if you then call dependent arising an illusion, just as you denied cakes, you then deny causes and conditions, arising, etc

i wonder if we can even say that mirages are dependently arisen. it would be a good debate to have using proper debate format, since we would have to go into pramana properly

DarwidHalim wrote:You said the illusion of cake denies the cake altogether.

Does illusion deny the appearance of cake?

no, because an appearance of cake is not a cake, and it is cakes which are being denied in their entirety.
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Re: What is the concept of "reality" in Buddhism?

Postby maybay » Mon Apr 16, 2012 2:08 am

Namdrol wrote:
maybay wrote:Behind the illusory appearance is the emptiness, and we cannot speak of reality without emptiness.


Emptiness is not real either.

N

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Re: What is the concept of "reality" in Buddhism?

Postby trevor » Mon Apr 16, 2012 6:34 am

5heaps wrote:an appearance of cake is not a cake


So what are we missing here? What more do we need to make the appearance of cake into the real cake? What makes it real?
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Re: What is the concept of "reality" in Buddhism?

Postby retrofuturist » Mon Apr 16, 2012 6:54 am

Greetings Trevor,

trevor wrote:So what are we missing here? What more do we need to make the appearance of cake into the real cake? What makes it real?

I tend to understand this in accordance with the following Pali Sutta...

SN 35.23 wrote:"Monks, I will teach you the All. Listen & pay close attention. I will speak."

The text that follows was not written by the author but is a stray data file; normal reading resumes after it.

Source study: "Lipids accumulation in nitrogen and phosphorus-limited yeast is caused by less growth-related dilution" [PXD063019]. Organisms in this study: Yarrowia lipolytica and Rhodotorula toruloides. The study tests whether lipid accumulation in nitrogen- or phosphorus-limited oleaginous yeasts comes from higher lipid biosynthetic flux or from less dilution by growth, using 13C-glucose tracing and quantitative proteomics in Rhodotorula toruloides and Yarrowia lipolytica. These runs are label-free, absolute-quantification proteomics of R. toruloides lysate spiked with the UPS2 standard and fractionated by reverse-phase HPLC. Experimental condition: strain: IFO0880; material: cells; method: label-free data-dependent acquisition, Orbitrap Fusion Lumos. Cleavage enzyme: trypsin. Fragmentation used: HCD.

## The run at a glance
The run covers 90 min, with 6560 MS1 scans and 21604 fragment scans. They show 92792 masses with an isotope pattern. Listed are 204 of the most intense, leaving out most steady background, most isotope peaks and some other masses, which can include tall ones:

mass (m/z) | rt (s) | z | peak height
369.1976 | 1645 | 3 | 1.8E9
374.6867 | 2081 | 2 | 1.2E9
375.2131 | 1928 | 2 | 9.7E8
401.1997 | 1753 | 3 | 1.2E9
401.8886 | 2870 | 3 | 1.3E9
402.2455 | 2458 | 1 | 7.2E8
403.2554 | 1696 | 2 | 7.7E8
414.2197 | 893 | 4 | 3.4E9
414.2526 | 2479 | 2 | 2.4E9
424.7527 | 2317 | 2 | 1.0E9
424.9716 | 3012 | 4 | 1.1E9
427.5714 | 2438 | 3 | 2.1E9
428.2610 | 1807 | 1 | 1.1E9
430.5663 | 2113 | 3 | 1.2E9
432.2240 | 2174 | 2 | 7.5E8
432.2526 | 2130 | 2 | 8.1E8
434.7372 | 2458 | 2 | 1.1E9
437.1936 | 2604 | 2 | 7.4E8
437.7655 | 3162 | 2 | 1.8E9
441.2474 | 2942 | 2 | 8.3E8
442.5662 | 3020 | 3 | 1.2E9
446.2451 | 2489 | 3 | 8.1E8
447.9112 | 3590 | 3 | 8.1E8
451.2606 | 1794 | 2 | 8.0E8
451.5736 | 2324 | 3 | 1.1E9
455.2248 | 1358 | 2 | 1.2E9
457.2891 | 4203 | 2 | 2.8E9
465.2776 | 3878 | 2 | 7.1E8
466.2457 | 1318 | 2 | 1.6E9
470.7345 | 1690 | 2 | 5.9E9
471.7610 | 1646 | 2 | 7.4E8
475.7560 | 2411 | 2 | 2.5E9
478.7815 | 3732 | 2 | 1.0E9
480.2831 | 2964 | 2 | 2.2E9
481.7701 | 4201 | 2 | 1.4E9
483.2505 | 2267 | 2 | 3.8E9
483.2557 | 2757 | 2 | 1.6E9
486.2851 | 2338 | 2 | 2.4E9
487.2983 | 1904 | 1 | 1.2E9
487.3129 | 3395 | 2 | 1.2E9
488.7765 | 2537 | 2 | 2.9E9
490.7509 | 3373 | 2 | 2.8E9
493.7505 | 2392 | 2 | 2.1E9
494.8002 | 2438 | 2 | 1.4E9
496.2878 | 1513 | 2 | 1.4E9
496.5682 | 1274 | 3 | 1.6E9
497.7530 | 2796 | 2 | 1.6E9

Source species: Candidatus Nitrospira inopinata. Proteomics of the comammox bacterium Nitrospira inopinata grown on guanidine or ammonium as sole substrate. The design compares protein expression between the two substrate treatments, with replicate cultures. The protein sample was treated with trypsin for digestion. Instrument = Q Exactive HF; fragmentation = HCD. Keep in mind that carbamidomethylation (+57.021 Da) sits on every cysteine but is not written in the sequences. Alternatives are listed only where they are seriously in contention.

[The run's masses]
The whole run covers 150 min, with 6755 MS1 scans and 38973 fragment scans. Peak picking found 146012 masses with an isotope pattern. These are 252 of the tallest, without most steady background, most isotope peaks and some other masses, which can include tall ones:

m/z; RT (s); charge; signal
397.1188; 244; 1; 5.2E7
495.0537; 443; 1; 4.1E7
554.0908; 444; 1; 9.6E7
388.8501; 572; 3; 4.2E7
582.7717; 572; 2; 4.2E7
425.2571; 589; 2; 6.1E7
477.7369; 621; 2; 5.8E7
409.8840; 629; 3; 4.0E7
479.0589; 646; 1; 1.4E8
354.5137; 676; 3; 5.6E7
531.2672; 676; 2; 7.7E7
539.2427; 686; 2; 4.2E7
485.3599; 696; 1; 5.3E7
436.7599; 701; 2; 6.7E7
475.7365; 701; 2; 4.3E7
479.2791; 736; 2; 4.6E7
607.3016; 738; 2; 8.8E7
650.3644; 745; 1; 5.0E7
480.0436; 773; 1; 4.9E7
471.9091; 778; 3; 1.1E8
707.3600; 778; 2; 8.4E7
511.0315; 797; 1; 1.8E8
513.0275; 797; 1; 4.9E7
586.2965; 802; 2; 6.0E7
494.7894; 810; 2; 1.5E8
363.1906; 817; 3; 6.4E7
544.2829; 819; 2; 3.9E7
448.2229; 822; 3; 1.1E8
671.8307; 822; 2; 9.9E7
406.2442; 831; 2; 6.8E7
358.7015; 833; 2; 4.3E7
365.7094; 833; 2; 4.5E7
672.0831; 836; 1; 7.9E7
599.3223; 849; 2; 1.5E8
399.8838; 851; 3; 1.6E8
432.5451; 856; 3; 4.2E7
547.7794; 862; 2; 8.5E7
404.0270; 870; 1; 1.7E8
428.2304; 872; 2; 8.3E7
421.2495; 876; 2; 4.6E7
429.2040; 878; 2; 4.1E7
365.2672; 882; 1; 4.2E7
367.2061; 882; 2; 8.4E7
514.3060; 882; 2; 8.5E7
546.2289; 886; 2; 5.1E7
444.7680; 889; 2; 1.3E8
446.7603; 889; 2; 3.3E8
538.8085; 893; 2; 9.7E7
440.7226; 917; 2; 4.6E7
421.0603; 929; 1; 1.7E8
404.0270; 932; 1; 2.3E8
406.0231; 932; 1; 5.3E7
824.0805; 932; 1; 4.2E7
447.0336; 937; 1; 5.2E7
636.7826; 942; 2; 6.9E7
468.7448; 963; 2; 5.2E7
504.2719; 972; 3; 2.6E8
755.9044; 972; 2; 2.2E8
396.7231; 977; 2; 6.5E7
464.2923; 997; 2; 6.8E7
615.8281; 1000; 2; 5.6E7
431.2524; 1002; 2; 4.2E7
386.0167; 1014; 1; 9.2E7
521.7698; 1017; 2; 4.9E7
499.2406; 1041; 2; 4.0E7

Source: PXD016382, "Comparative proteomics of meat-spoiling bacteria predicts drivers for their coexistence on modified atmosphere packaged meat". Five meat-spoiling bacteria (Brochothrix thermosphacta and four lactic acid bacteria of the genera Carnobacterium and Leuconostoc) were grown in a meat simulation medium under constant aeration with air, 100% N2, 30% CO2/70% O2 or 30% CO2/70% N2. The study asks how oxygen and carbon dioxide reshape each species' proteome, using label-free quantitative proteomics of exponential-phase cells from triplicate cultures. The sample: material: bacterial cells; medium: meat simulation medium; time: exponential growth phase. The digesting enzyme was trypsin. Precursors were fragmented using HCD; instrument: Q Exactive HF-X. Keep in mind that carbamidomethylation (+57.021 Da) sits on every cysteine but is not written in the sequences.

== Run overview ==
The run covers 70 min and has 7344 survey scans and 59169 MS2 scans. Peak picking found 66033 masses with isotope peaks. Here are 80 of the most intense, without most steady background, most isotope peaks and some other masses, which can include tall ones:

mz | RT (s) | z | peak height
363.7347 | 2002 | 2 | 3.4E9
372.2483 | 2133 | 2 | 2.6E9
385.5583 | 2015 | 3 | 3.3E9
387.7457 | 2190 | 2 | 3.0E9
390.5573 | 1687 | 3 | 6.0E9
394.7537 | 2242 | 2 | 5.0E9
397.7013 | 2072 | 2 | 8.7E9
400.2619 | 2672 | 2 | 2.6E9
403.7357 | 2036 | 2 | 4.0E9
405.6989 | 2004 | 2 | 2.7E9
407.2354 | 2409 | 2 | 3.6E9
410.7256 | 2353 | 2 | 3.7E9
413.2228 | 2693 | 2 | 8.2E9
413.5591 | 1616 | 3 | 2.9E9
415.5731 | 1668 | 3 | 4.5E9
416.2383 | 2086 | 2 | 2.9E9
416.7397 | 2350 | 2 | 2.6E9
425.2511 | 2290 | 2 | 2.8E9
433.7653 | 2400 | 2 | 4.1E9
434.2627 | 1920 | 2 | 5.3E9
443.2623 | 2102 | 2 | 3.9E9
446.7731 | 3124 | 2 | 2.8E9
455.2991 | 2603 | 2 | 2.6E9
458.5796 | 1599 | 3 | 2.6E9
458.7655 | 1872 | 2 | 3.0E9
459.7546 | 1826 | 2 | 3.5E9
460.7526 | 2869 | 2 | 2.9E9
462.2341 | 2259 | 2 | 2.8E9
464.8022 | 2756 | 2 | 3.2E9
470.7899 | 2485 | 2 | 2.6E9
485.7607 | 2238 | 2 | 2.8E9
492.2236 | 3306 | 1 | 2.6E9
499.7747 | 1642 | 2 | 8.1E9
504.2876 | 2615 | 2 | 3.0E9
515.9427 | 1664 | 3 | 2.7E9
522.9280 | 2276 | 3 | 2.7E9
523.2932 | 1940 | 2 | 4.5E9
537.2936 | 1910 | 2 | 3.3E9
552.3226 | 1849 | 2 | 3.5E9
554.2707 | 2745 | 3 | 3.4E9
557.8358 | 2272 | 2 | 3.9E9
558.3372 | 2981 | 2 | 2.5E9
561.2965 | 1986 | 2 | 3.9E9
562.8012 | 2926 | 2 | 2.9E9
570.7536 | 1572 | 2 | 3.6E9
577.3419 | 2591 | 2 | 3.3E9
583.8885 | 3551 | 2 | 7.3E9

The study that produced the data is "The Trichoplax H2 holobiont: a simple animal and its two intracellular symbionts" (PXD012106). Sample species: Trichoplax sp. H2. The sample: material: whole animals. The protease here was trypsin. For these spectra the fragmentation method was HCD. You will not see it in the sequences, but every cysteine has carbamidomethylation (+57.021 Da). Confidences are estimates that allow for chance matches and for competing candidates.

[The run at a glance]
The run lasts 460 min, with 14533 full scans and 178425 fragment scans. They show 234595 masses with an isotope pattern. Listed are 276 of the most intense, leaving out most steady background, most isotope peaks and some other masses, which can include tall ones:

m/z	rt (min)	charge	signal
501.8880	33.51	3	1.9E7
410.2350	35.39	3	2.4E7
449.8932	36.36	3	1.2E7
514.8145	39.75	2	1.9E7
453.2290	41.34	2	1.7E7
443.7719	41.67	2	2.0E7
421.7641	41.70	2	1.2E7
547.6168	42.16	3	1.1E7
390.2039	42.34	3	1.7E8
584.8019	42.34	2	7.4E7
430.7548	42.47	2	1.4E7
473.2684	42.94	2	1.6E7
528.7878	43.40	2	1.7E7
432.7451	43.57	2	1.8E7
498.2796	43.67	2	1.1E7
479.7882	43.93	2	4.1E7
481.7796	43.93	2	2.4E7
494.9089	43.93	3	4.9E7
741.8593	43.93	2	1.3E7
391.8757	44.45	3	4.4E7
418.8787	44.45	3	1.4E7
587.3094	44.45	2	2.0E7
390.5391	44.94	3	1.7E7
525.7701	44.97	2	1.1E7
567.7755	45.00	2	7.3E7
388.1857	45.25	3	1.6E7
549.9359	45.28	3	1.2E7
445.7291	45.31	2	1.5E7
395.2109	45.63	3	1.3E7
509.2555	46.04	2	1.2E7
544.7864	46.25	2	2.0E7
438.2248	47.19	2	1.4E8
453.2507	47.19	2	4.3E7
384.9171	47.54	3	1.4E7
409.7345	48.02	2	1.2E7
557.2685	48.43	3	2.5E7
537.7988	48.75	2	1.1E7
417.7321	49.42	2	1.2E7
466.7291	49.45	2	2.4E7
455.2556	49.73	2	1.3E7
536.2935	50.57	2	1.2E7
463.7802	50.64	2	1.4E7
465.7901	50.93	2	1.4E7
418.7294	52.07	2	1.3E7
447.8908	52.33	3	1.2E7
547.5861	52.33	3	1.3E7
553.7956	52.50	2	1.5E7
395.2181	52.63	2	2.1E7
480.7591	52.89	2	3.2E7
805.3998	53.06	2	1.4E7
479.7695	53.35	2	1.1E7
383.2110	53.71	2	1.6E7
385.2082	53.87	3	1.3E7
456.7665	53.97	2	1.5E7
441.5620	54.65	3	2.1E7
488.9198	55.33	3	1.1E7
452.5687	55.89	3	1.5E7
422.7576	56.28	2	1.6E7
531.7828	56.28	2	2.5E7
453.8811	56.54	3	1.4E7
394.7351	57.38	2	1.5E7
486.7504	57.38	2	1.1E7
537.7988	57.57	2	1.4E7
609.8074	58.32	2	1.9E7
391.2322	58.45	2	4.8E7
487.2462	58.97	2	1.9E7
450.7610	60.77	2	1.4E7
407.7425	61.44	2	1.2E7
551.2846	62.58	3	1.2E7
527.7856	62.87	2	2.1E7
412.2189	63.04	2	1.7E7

"As you say, lord," the monks responded.

The Blessed One said, "What is the All? Simply the eye & forms, ear & sounds, nose & aromas, tongue & flavors, body & tactile sensations, intellect & ideas. This, monks, is called the All. Anyone who would say, 'Repudiating this All, I will describe another,' if questioned on what exactly might be the grounds for his statement, would be unable to explain, and furthermore, would be put to grief. Why? Because it lies beyond range."

Bringing that to your example of cake, there is the sight of cake, smell of cake, taste of cake etc. To describe a "cake" independently of the actual experience of cake is to go "beyond range".

Here's one I prepared earlier: http://www.dhammawheel.com/viewtopic.ph ... 80#p173631

Maitri,
Retro. :)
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Re: What is the concept of "reality" in Buddhism?

Postby asunthatneversets » Mon Apr 16, 2012 8:18 am

retrofuturist wrote:Greetings Trevor,

trevor wrote:So what are we missing here? What more do we need to make the appearance of cake into the real cake? What makes it real?

I tend to understand this in accordance with the following Pali Sutta...

SN 35.23 wrote:"Monks, I will teach you the All. Listen & pay close attention. I will speak."

"As you say, lord," the monks responded.

The Blessed One said, "What is the All? Simply the eye & forms, ear & sounds, nose & aromas, tongue & flavors, body & tactile sensations, intellect & ideas. This, monks, is called the All. Anyone who would say, 'Repudiating this All, I will describe another,' if questioned on what exactly might be the grounds for his statement, would be unable to explain, and furthermore, would be put to grief. Why? Because it lies beyond range."

Bringing that to your example of cake, there is the sight of cake, smell of cake, taste of cake etc. To describe a "cake" independently of the actual experience of cake is to go "beyond range".